The First Card
First, get a Chase Sapphire card. EITHER the Sapphire Preferred card or the Sapphire Reserve card.
The Sapphire Preferred is the longstanding Ultimate Rewards card. With it, you get 2x points on dining and travel.
Chase uses a generous definition of “travel” - it includes rental cars, air fare, airline taxes, baggage fees, parking, parking meters, hotels or motels (including airbnb), tolls, trains, Uber, taxis, limos, ferries, etc.
“Dining” is anything from a 5-star restaurant, all the way down to the Taco Bell dollar menu.
You also get primary car rental insurance through the Sapphire Preferred when you use it to book a rental car.
The Sapphire Preferred card has an annual fee of $95. It also has a sign-up bonus of (currently) 50,000 bonus points if you spend $4,000 on it within the first three months.
For this and every credit card that offers a sign-up bonus, KEEP TRACK OF WHAT YOU SPEND AND MAKE SURE YOU HIT THIS LIMIT! These huge point bonuses are how I racked up 3/4 million miles in one year.
If you don’t typically spend an average of $1,334 a month on credit cards, there are other ways. You can buy yourself gift cards to use in the future - Amazon, grocery stores, gas stations, etc. You can use a site like plastiq.com to pay any bill (including
rent, mortgage, utilities - any bill that usually requires a check). There’s a processing fee for sites like plastiq, but the return of a sign-up bonus outweighs a 2% or even 3% processing fee.So that’s the Sapphire Preferred Card.
On to the ultra-premium Sapphire Reserve. I’m going to capitalize RESERVE, so you visually know I’m talking the big-baller card.
The Sapphire RESERVE credit card has an annual fee of $450. Before you dismiss it immediately as too expensive, this is the card I would have gotten if I had it to do over again. In a heartbeat.
What on earth could justify a $450 annual fee.Let’s start here - a $300 annual travel credit. Remember those travel categories I described above? Up to $300, Chase will just reimburse you those expenses every year with automatic account credits. So if you think you spend AT LEAST $300 on travel-related expenses every year, and you throw it on the Sapphire RESERVE, that annual fee is actually only $150.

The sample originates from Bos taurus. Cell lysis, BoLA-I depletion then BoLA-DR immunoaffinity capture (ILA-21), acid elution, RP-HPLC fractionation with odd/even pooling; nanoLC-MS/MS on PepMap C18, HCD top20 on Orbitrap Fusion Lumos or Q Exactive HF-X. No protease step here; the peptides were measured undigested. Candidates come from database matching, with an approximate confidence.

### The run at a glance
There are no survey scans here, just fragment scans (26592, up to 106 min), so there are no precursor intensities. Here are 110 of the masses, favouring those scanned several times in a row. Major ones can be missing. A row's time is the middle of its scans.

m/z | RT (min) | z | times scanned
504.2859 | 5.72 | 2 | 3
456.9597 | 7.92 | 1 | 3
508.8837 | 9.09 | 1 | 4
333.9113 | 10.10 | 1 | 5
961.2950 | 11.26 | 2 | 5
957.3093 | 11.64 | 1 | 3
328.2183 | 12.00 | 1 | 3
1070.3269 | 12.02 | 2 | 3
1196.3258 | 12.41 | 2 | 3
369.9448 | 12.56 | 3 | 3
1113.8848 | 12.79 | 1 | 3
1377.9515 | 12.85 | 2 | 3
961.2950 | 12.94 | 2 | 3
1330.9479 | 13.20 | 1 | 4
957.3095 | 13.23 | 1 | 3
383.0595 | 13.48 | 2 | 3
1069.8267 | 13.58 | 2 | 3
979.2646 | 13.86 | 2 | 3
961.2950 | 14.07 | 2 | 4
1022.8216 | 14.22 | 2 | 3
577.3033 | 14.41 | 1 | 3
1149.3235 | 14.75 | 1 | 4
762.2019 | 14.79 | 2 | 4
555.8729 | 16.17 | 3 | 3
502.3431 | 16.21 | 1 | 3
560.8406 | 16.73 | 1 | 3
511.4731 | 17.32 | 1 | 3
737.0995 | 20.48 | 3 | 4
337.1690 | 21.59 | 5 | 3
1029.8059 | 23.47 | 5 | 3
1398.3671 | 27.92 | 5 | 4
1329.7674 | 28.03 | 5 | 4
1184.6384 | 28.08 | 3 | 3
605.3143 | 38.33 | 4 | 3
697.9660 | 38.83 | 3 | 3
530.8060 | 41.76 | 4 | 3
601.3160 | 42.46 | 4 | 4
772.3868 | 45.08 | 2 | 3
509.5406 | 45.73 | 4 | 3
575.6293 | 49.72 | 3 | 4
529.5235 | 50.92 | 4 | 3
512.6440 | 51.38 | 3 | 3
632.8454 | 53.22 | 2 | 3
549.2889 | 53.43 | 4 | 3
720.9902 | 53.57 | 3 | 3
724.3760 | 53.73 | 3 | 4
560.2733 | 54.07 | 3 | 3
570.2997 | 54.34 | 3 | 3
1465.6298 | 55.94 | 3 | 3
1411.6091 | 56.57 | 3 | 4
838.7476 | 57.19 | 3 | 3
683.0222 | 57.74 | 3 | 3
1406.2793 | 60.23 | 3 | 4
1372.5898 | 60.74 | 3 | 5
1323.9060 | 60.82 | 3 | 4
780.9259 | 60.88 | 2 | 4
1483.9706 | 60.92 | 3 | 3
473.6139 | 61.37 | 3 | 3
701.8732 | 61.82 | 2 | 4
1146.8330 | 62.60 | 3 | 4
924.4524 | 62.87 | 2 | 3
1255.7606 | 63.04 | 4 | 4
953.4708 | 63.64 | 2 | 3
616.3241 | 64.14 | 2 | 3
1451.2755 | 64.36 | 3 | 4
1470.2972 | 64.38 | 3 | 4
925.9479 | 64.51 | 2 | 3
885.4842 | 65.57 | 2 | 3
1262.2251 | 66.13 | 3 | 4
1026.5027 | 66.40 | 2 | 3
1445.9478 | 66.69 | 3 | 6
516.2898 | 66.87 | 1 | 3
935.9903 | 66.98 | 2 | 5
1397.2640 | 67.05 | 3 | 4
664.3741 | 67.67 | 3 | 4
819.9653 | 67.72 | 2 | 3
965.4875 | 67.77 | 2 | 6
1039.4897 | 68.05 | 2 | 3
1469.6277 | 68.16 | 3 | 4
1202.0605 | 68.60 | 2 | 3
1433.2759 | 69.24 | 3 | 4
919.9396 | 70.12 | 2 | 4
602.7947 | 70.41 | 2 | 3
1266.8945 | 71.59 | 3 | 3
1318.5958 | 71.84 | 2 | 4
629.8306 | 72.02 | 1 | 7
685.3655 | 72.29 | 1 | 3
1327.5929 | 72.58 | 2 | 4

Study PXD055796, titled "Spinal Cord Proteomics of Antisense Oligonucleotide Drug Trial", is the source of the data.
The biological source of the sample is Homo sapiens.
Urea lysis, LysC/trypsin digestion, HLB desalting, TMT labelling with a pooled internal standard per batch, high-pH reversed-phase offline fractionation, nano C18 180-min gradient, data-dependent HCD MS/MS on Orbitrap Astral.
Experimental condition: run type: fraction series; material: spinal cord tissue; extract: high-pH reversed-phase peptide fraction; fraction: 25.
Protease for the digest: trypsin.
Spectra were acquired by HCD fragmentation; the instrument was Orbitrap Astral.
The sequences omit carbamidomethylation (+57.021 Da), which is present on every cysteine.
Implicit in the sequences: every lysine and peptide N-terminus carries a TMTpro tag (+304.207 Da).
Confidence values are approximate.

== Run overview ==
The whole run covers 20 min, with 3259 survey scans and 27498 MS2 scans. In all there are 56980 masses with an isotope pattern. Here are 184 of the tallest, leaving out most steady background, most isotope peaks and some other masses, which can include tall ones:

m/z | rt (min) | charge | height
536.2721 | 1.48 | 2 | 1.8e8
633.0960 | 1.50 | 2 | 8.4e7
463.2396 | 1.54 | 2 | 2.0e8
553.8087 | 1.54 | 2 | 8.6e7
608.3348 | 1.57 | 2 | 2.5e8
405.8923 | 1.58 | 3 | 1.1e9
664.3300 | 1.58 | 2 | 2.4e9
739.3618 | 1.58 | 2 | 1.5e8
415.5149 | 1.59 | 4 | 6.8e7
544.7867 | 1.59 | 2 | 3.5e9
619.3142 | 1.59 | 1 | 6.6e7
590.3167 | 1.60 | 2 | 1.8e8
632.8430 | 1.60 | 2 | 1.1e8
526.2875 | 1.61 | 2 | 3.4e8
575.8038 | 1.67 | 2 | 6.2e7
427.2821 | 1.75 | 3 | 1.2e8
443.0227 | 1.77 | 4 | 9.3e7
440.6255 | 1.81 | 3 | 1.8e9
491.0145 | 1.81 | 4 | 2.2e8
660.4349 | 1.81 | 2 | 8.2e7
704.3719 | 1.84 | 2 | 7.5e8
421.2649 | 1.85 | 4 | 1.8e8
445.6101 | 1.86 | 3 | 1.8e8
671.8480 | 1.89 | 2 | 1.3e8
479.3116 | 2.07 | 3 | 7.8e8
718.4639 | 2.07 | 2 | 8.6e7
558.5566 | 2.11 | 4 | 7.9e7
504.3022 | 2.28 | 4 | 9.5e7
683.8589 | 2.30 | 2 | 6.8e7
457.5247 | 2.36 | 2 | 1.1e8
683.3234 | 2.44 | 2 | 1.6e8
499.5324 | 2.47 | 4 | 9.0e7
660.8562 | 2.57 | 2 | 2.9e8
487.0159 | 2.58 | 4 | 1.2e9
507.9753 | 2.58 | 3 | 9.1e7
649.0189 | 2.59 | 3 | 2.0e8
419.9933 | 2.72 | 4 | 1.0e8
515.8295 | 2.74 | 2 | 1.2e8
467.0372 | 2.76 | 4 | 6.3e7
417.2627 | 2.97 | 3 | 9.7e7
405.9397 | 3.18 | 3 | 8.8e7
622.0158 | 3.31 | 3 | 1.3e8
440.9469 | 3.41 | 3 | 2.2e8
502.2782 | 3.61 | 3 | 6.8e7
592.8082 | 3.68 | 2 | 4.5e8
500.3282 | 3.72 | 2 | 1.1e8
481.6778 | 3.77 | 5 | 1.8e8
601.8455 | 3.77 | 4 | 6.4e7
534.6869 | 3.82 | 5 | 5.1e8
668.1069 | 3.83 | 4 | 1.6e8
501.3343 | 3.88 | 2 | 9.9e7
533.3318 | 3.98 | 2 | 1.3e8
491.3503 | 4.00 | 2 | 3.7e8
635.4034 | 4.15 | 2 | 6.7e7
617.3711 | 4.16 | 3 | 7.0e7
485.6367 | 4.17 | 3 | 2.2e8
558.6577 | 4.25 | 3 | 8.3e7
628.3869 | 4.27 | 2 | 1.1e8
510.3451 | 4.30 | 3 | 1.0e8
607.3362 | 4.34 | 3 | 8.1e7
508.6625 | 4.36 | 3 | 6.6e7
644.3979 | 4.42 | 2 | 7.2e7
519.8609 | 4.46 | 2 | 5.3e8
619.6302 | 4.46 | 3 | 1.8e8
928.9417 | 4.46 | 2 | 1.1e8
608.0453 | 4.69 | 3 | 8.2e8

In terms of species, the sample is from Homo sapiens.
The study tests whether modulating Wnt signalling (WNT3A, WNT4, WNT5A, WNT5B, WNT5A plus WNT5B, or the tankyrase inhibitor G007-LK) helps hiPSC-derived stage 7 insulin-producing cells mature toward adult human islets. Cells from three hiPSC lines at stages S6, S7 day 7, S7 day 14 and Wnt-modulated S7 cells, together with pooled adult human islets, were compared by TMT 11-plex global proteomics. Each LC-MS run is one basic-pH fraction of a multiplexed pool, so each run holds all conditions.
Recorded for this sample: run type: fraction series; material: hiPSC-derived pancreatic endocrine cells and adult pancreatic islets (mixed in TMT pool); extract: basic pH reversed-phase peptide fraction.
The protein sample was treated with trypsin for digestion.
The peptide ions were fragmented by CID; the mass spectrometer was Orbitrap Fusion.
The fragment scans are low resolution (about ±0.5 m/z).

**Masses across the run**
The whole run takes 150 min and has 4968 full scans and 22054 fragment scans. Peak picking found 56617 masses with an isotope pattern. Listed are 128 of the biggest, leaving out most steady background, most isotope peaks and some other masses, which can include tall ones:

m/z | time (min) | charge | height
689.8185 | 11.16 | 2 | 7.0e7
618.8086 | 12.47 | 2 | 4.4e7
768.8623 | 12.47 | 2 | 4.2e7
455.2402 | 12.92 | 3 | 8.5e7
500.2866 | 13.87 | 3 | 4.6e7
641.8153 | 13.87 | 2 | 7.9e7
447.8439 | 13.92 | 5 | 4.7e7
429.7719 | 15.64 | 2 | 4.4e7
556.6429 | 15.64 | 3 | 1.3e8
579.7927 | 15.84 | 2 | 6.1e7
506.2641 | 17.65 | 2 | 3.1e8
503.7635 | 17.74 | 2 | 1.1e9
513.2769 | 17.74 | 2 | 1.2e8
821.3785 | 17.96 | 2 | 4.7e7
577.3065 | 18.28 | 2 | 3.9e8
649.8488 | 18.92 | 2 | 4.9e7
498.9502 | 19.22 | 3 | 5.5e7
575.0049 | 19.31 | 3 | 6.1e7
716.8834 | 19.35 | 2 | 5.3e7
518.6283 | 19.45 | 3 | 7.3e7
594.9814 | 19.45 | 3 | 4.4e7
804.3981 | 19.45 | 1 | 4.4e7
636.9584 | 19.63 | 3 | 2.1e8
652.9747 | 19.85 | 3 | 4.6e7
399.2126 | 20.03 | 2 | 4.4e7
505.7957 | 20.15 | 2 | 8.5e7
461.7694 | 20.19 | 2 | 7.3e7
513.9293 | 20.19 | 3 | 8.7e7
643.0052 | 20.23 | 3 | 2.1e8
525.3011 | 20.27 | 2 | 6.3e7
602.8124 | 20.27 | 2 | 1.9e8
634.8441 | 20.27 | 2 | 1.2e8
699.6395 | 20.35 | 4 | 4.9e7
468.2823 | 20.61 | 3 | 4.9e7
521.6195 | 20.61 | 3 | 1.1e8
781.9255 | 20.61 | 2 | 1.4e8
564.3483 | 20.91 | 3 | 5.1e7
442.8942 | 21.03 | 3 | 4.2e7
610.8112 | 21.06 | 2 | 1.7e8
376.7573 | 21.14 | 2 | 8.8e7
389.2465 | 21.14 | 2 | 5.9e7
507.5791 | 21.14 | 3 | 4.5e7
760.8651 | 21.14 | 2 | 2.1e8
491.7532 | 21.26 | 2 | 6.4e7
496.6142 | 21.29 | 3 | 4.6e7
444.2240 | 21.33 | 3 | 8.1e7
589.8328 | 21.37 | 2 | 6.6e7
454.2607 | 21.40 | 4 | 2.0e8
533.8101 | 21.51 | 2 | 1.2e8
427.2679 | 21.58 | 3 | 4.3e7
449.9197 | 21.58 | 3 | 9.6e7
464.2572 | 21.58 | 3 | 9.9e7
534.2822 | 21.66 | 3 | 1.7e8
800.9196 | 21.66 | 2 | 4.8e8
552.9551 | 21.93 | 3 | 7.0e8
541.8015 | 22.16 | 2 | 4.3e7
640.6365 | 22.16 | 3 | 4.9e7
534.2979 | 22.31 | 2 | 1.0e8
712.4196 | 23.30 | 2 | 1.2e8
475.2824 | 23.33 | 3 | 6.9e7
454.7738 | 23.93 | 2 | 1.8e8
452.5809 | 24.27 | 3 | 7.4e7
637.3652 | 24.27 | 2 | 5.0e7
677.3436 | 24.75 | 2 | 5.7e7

Offer to pick up the hotel bill if your travel companion pays for the meals. Rent out your apartment for a week and stay in an equivalent-priced airbnb for $300. Or just buy freaking gift certificates from an airlines or hotels or AirBnB and give them as gifts to the travel lovers on your Christmas list. You’re giving those gifts out anyway … Get your $300 back!
So what do you get for that (effectively) $150 fee? Well, you get 3x points for dining and travel. You get the primary car insurance, AND you get complementary access to Priority Pass-branded airport lounges. You get a $100 credit for US Global Entry, which you should totally take advantage of to fast-track your re-entry to the US and breeze past Customs and Immigration. Plus, the Sapphire RESERVE is a Visa Infinite card, a classification that previously existed mostly in foreign markets that includes a bunch of hotel perks. I probably wouldn’t use this much, but you never know …
As for the sign-up bonus, for spending $4,000 in the first three months you get 100,000 bonus points. How about them apples.
If you decide down the road that you’re not getting your moneys’ worth out of a Sapphire RESERVE card, you can always downgrade it to a Sapphire Preferred card.
Chase Ultimate Rewards points can be redeemed in a number of ways, but the most lucrative way is to transfer them to one of Chase’s frequent flier transfer partiers, which you can do instantaneously, in denominations of 1000, on a 1:1 basis. I consider their most useful transfer partners to be United, Southwest, and British Airways, but the other airline partners may have their advantages as well.
If you have the Chase Sapphire RESERVE, however, you get an added perk - you can use Ultimate Rewards points through the Chase Travel Booking web site at a rate of 1.5 cents per point. Usually it’s only 1 cent per point. 1.5 cents isn’t a bad valuation for a frequent flier mile, and if award flight availability is limited, it could represent the best deal on a flight you really need need. Huge increase in flexibility. Plus, booking this way allows you to use miles on the flight, AND EARN MILES FOR THE FLIGHT. Booking typical award flights with miles does not earn you more miles.
THE MILES AND POINTS HOBBY
BEGINNER'S GUIDE TO BOOKING AIR TRAVEL LIKE A BANDIT